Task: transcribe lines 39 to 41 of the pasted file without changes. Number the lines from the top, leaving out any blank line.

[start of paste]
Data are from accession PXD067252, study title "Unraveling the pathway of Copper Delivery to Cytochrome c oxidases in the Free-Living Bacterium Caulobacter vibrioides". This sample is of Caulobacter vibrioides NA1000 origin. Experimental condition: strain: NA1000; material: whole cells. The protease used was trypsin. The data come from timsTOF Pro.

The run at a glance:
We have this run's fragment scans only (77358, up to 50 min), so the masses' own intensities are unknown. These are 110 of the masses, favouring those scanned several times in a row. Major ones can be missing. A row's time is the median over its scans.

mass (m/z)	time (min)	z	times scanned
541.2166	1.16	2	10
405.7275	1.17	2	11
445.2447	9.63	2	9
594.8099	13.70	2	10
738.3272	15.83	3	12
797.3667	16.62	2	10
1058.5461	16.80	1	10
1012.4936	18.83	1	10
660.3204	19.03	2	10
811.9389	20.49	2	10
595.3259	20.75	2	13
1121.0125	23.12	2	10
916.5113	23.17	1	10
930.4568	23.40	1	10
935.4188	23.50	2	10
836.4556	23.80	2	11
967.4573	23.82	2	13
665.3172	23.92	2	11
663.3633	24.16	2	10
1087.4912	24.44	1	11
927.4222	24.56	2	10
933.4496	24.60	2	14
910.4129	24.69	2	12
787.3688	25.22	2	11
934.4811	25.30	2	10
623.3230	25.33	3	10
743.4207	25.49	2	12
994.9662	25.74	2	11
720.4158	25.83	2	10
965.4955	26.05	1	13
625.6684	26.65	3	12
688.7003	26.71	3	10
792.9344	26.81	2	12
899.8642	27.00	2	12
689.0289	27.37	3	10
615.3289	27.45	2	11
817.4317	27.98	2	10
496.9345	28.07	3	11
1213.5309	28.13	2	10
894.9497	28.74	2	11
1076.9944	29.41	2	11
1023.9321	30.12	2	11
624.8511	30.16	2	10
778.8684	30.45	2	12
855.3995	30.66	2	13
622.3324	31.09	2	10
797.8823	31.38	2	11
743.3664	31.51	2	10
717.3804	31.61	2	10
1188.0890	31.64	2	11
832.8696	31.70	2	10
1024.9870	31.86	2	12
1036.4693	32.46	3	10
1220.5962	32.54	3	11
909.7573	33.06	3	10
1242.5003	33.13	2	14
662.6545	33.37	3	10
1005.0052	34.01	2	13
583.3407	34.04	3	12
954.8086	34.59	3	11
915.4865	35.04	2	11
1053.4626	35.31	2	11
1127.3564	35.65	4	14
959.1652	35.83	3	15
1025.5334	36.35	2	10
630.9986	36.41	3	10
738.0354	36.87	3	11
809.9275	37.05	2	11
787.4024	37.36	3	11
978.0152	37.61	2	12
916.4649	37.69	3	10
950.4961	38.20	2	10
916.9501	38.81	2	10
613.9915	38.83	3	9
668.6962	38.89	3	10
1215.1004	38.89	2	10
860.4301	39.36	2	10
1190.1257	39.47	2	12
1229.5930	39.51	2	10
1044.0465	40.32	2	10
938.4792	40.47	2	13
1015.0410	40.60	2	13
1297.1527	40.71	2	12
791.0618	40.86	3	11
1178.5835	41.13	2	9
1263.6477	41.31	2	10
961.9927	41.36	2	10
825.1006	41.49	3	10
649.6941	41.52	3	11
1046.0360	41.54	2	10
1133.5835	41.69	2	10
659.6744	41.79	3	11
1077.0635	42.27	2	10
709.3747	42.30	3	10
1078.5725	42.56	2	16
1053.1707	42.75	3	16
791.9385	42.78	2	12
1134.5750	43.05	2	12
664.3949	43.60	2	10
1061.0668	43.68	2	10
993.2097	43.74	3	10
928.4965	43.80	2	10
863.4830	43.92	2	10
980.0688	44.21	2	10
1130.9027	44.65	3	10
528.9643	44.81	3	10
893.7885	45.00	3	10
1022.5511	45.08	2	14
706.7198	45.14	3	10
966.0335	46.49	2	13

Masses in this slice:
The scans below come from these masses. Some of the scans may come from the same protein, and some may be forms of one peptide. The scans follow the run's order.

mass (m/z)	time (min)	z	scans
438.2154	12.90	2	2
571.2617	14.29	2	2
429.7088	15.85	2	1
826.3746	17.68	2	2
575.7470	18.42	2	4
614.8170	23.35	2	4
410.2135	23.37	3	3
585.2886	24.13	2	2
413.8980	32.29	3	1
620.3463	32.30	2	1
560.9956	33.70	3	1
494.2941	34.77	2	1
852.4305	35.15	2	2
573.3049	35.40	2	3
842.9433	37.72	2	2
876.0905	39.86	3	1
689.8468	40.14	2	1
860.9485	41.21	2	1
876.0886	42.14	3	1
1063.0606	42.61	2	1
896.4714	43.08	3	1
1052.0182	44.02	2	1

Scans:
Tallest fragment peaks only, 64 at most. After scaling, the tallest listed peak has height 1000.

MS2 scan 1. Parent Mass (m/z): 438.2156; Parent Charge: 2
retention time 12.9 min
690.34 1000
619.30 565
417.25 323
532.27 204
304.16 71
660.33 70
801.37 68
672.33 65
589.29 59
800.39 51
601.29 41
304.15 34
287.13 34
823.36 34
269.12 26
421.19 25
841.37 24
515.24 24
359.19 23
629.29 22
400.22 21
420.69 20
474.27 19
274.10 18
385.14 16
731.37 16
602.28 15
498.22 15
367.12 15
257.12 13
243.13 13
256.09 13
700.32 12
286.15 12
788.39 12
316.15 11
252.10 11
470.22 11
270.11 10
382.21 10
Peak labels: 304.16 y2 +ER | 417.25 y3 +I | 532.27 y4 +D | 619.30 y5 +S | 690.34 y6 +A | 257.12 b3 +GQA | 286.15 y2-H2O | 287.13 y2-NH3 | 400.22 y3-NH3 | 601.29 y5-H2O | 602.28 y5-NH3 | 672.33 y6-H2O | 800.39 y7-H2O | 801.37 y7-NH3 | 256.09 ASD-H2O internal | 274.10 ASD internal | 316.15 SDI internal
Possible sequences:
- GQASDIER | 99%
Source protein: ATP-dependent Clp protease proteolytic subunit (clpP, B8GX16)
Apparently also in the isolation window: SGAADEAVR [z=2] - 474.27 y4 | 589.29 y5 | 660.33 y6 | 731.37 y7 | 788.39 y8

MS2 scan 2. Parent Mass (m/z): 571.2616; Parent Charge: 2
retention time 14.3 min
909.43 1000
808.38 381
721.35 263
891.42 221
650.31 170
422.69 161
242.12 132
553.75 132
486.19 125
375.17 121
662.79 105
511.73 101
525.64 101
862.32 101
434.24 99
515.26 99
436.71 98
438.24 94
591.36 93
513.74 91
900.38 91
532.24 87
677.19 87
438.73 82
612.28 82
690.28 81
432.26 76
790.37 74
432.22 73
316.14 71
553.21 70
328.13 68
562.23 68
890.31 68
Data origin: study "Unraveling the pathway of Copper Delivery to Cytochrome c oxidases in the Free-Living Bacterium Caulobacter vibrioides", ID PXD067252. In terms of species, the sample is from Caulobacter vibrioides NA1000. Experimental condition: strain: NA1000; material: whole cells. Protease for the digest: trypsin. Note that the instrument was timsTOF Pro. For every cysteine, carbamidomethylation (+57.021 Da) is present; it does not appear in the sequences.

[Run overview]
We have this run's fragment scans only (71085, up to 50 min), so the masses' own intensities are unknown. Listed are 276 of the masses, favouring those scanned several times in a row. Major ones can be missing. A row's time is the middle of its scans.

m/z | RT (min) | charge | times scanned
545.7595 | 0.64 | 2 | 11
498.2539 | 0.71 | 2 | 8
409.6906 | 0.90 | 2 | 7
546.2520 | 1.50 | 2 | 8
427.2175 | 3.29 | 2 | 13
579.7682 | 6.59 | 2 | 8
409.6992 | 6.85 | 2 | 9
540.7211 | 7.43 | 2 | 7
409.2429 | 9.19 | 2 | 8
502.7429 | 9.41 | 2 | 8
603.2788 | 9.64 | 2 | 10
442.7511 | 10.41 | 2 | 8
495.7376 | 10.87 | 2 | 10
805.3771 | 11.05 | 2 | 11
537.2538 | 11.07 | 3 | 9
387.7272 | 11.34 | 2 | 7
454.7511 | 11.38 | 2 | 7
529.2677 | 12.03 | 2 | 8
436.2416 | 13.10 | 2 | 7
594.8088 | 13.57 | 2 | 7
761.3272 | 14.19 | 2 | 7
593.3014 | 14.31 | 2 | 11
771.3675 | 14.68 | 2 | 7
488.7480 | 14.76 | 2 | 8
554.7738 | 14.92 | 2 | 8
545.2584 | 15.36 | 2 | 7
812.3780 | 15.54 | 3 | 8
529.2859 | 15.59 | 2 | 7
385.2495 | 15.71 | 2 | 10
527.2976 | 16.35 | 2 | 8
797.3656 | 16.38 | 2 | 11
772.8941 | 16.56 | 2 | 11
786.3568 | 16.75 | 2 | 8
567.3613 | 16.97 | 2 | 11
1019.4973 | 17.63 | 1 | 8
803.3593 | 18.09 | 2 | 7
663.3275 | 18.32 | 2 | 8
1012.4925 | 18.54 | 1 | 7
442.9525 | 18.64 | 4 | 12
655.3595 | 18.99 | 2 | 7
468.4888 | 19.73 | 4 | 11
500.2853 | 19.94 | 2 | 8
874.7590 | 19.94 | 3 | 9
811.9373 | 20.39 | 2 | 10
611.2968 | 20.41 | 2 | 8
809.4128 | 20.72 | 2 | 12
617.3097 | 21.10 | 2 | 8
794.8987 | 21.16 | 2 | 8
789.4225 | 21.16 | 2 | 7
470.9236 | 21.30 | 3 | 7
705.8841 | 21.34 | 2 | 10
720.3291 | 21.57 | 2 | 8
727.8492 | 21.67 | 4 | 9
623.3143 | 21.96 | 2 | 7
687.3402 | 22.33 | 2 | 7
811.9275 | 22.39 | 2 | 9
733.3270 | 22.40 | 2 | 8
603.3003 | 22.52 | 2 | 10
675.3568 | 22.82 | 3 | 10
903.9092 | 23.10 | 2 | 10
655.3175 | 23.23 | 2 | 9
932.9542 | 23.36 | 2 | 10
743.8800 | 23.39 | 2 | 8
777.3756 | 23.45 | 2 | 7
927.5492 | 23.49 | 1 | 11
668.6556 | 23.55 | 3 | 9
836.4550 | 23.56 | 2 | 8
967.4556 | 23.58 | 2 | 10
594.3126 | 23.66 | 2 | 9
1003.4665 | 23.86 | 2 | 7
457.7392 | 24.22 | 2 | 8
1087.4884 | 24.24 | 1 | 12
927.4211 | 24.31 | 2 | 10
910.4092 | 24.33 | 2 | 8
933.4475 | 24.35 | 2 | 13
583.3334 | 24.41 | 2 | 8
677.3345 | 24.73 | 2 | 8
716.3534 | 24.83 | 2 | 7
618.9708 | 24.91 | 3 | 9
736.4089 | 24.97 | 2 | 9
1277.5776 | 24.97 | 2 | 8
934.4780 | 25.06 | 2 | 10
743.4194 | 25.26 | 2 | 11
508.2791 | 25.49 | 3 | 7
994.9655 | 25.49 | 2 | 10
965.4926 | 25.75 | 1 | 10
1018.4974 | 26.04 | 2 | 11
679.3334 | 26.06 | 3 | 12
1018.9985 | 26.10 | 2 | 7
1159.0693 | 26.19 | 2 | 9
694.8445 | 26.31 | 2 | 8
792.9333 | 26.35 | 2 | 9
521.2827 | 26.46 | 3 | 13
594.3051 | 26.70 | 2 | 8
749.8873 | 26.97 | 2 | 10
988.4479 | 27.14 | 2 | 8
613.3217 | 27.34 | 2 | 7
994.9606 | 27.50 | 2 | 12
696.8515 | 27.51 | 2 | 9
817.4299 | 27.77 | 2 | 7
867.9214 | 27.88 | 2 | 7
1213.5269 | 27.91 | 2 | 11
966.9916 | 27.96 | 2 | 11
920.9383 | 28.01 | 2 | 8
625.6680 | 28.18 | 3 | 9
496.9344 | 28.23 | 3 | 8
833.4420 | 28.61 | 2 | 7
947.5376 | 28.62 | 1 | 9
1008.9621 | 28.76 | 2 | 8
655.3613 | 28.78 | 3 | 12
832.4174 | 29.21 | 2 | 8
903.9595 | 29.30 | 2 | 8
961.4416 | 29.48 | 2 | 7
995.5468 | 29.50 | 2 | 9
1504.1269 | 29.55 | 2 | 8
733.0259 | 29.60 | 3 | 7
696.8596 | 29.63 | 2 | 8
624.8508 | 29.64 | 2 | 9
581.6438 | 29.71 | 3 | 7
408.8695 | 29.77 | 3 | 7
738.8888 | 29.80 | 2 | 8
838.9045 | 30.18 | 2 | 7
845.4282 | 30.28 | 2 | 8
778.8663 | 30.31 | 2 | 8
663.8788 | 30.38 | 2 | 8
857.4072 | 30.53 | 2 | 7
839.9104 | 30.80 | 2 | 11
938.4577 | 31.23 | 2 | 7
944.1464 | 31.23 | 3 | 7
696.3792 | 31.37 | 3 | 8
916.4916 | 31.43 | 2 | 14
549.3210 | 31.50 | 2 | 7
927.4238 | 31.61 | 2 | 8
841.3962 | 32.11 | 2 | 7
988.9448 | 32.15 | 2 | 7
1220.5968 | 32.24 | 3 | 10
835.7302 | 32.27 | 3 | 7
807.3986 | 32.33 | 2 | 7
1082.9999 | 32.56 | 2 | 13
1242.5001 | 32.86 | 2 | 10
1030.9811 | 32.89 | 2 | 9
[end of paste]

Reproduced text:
689.0289	27.37	3	10
615.3289	27.45	2	11
817.4317	27.98	2	10